|By Momof2 (Momof2) on Wednesday, July 09, 2003 - 11:04 pm: Edit|
This is an engineering question, but I'm not sure where best to post, so settled here. My son is going to attempt a double major in computer engineering and music (BFA, not performance) He knows it will be quite difficult, but his first 2 semesters' schedules dovetailed well, thanks to AP and some college courses behind him. We also told him he could take up to 5 years if necessary; his scholarship will go for 5. We also have a friend finishing his 1st yr. as a Chem Eng/Music degree at Northwestern who seems to be surviving so far.
Question: does this sound at all feasible to you? Do you know anyone who was successful at such a combination? You seem better qualified to speculate than most people I know. Any comments you make will be greatly appreciated. FYI, like most students here, he is NM, a math and computer whiz with a strong work ethic.
|By Hautbois (Hautbois) on Wednesday, July 09, 2003 - 11:35 pm: Edit|
Part of it will depend upon the university/college and each major's requirements. But yes, it's possible, since you say he isn't going into performance and you are allowing 5 years. (Some BM only students end up taking more than 4 years just because of all the performances and performing groups that are required.) One thing he can do at first is pursue both while declaring only one. That may, though, cause problems getting certain classes. Which major did he apply for? I'm guessing computer engineering? If he's a good musician (instrument?) he may be *desired* in the music school.
(The problem with performance, as most of you probably know, is that the students are required to take both lessons and a performance group. These two things take a great deal of time for a very small number of units. And of course there are all those required music courses ....)
|By Momof2 (Momof2) on Thursday, July 10, 2003 - 12:04 am: Edit|
To tell the truth, I'm actually more worried about the engineering/math lab hours than the practice time. I'm pretty sure music will continue to be his "rec" time, as it usually relaxes and unwinds him. (Not before a competition, of course.) And yes, this goes back to the state school choice - they are being pretty accomodating so far. His new trombone professor had been "courting" him for several years at All-State, etc. He and the prof. hit it off very well in a couple of lessons before making the school choice. I truly expect him to be playing in the top ensembles before too long - the orchestra will not fit schedule-wise until 4th semester, however. As a BFA and he fact that he could not accept a music scholarship on top of engineering, he is not locked into the "major ensemble every semester" thing. On the most demanding years, he can opt for trombone choir, which, although nationally known, won't require nearly the practice hours. It will also be a great stress reliever.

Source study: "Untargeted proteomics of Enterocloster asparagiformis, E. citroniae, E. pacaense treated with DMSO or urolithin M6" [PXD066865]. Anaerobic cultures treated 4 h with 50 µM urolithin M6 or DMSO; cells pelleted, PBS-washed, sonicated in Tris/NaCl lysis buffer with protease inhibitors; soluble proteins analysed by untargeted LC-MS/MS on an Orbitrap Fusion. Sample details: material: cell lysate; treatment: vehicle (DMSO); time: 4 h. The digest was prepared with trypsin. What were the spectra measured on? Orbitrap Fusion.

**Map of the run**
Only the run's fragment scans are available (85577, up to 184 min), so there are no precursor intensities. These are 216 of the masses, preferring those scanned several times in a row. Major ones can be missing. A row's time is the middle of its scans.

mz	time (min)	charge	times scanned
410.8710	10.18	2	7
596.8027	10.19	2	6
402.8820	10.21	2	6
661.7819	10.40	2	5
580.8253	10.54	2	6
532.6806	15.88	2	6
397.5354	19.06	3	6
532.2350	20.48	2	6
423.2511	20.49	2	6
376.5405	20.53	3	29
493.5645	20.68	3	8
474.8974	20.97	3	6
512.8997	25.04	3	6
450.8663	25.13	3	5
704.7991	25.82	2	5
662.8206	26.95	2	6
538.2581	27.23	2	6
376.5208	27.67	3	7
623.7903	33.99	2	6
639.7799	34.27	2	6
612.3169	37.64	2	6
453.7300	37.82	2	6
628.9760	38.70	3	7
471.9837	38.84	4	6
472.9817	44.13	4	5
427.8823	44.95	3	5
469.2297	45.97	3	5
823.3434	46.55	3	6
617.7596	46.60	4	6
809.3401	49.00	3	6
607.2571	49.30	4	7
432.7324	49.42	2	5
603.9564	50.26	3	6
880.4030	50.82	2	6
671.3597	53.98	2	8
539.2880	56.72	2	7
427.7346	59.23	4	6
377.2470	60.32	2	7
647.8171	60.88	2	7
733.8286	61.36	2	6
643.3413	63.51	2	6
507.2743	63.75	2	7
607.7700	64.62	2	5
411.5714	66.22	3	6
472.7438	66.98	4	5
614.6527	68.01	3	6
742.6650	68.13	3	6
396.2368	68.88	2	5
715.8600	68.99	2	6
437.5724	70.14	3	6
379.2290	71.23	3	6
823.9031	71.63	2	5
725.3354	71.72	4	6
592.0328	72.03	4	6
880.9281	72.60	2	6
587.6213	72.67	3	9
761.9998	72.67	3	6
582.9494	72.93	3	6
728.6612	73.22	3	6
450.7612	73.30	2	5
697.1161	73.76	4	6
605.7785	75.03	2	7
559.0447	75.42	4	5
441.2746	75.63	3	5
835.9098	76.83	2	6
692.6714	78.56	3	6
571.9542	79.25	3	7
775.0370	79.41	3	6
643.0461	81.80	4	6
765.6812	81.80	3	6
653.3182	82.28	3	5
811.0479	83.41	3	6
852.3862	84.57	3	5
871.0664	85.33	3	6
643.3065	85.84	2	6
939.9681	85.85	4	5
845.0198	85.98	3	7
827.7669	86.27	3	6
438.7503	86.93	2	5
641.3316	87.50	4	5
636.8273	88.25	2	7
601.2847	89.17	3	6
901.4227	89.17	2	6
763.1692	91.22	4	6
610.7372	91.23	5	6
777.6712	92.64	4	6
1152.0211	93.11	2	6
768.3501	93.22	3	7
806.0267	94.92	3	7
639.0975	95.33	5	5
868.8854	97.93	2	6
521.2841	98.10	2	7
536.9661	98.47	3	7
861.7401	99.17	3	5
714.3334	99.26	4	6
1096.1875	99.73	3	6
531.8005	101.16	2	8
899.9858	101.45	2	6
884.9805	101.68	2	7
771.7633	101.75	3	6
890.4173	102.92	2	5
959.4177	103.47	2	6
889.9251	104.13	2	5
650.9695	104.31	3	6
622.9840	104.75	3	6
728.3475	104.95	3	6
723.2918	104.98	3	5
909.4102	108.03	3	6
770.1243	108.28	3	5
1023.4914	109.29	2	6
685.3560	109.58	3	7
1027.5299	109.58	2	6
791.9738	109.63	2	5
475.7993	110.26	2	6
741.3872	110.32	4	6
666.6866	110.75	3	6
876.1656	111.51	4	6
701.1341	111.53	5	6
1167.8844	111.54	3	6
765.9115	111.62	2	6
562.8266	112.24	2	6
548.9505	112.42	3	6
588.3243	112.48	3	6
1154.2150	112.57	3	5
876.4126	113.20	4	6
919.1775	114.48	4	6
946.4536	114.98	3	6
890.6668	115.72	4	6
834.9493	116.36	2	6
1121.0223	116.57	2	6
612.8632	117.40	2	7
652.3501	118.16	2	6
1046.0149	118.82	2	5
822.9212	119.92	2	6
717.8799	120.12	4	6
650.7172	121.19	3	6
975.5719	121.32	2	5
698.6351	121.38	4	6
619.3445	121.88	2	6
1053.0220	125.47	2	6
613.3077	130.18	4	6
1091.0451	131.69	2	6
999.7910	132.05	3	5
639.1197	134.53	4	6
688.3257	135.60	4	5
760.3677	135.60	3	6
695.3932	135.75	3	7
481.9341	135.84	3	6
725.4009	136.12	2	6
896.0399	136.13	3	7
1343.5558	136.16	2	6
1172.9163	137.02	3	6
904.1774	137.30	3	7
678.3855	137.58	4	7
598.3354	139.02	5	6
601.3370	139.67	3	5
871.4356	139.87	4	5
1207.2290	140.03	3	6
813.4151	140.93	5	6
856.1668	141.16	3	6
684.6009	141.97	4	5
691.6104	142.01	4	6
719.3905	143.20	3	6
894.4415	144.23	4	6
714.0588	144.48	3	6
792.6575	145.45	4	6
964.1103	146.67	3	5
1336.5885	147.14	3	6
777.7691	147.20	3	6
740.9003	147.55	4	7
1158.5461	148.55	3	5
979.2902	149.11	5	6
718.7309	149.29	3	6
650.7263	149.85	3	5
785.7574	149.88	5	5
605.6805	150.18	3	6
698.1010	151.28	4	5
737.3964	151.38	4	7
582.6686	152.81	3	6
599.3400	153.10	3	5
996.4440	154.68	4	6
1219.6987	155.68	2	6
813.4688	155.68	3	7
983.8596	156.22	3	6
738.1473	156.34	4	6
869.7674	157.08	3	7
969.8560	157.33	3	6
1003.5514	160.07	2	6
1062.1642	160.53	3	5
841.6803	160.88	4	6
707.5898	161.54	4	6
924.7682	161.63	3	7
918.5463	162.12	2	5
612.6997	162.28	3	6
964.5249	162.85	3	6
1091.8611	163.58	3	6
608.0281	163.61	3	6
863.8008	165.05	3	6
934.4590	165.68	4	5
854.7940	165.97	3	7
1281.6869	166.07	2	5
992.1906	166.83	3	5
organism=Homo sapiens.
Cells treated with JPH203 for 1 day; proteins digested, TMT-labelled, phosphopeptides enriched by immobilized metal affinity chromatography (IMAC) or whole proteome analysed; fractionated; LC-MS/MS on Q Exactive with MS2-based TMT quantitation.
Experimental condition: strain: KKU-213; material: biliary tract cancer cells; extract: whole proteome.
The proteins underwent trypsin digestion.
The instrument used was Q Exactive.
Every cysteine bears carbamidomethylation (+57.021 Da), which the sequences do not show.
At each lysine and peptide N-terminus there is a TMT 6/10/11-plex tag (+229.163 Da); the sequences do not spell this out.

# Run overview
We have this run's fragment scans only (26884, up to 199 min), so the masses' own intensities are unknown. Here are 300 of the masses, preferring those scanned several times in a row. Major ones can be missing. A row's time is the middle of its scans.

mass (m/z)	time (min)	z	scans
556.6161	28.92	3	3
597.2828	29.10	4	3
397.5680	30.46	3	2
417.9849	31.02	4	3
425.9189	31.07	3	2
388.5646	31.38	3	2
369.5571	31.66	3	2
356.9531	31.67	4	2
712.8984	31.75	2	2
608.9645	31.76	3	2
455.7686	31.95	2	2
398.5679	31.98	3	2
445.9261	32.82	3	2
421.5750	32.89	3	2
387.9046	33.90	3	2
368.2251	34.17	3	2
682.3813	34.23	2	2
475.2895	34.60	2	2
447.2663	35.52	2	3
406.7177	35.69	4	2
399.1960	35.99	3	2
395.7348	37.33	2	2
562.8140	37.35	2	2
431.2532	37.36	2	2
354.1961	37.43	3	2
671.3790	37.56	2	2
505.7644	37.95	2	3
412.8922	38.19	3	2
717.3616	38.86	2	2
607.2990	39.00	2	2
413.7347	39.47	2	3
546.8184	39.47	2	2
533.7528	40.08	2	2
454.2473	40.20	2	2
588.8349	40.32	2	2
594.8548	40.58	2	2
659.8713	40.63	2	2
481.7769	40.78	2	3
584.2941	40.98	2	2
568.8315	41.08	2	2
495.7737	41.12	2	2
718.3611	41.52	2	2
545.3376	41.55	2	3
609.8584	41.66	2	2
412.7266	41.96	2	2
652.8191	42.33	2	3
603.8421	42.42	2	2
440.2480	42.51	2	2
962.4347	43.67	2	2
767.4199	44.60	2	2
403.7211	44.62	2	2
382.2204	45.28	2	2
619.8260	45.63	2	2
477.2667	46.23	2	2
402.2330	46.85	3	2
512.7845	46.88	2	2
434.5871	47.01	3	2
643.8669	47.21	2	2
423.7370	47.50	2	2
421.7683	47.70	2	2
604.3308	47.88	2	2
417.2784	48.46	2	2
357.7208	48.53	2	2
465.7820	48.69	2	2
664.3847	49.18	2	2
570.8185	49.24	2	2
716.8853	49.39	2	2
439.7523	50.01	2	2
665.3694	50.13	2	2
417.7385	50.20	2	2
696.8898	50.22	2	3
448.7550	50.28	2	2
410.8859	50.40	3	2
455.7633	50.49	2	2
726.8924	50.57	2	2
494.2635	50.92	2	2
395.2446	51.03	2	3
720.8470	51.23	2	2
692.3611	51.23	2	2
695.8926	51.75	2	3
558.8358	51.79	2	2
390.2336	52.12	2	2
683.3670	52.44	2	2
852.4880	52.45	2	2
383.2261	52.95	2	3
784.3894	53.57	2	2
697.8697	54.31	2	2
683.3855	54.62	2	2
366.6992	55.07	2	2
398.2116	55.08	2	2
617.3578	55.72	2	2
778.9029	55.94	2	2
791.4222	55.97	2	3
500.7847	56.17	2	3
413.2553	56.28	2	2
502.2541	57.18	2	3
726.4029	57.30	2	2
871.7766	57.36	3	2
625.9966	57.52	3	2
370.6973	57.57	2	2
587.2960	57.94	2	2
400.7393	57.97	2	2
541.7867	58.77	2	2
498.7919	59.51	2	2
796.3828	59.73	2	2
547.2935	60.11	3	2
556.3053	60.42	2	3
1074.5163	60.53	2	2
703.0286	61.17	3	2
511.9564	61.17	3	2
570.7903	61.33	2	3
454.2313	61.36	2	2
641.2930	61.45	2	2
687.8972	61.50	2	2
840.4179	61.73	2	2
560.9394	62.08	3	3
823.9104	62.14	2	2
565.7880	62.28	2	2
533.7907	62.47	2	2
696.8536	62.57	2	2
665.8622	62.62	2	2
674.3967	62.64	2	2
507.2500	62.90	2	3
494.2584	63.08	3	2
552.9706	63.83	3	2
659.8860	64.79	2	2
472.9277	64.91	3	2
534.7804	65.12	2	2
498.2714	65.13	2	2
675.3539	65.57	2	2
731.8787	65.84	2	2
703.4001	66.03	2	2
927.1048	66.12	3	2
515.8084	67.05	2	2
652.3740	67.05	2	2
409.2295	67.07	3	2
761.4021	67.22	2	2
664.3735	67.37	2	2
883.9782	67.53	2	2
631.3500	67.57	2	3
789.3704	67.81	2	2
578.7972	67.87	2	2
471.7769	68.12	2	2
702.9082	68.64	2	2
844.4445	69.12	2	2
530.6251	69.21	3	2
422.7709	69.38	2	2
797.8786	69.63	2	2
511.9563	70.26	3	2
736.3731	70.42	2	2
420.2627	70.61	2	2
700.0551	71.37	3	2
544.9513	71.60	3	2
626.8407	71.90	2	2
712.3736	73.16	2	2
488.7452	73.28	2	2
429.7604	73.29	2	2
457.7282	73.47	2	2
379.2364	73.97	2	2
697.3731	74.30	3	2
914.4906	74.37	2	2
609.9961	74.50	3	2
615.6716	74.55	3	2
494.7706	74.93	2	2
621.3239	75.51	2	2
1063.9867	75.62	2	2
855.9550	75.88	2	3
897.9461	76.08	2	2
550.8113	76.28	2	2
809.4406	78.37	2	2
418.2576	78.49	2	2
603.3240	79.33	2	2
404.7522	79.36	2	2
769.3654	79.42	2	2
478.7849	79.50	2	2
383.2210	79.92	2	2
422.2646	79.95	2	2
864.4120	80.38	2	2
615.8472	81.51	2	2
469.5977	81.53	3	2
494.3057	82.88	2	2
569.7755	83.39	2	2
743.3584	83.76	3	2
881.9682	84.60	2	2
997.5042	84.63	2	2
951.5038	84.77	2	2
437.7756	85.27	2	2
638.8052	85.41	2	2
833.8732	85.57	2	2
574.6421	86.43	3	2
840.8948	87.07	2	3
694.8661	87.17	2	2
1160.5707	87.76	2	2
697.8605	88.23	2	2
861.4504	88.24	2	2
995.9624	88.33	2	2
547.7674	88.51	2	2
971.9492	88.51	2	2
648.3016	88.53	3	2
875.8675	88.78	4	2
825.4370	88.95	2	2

He also has a great advantage in that his high school repertoire was more advanced than most of the schools in the surrounding area - a good many class 5/6 college level pieces and a lot of 20th (and 21st!) century music. The Wind Ensemble played at Chicago Midwest last year. Anyway, thanks for the encouragement. We're just going to take it one semester at a time.
|By Hautbois (Hautbois) on Thursday, July 10, 2003 - 12:13 am: Edit|
One other thing; if the trombone instructor was pursuing him your son might have to be adamant about not being in a performing group sometimes. When I went to college I was simply told "You have no choice but to play in both band and orchestra" and I was too shy to say no. Turned out I didn't have to do both groups. Teachers can really intimidate, as can conductors, and can even withhold instruction in certain instances. It sounds as if you are fine and won't have that problem, but I just thought I'd warn you. (At certain schools a student is required to perform in a group when having lessons and/or vice versa.)
|By Digmedia (Digmedia) on Thursday, July 10, 2003 - 10:50 am: Edit|
When I first went to the Computer Science Department at CMU, I was shocked to learn how many of the faculty and staff were accomplished musicians. I've since learned that computer science and music live well together (except in my life, where music and I have never been a good match).
|By Momof2 (Momof2) on Thursday, July 10, 2003 - 10:55 am: Edit|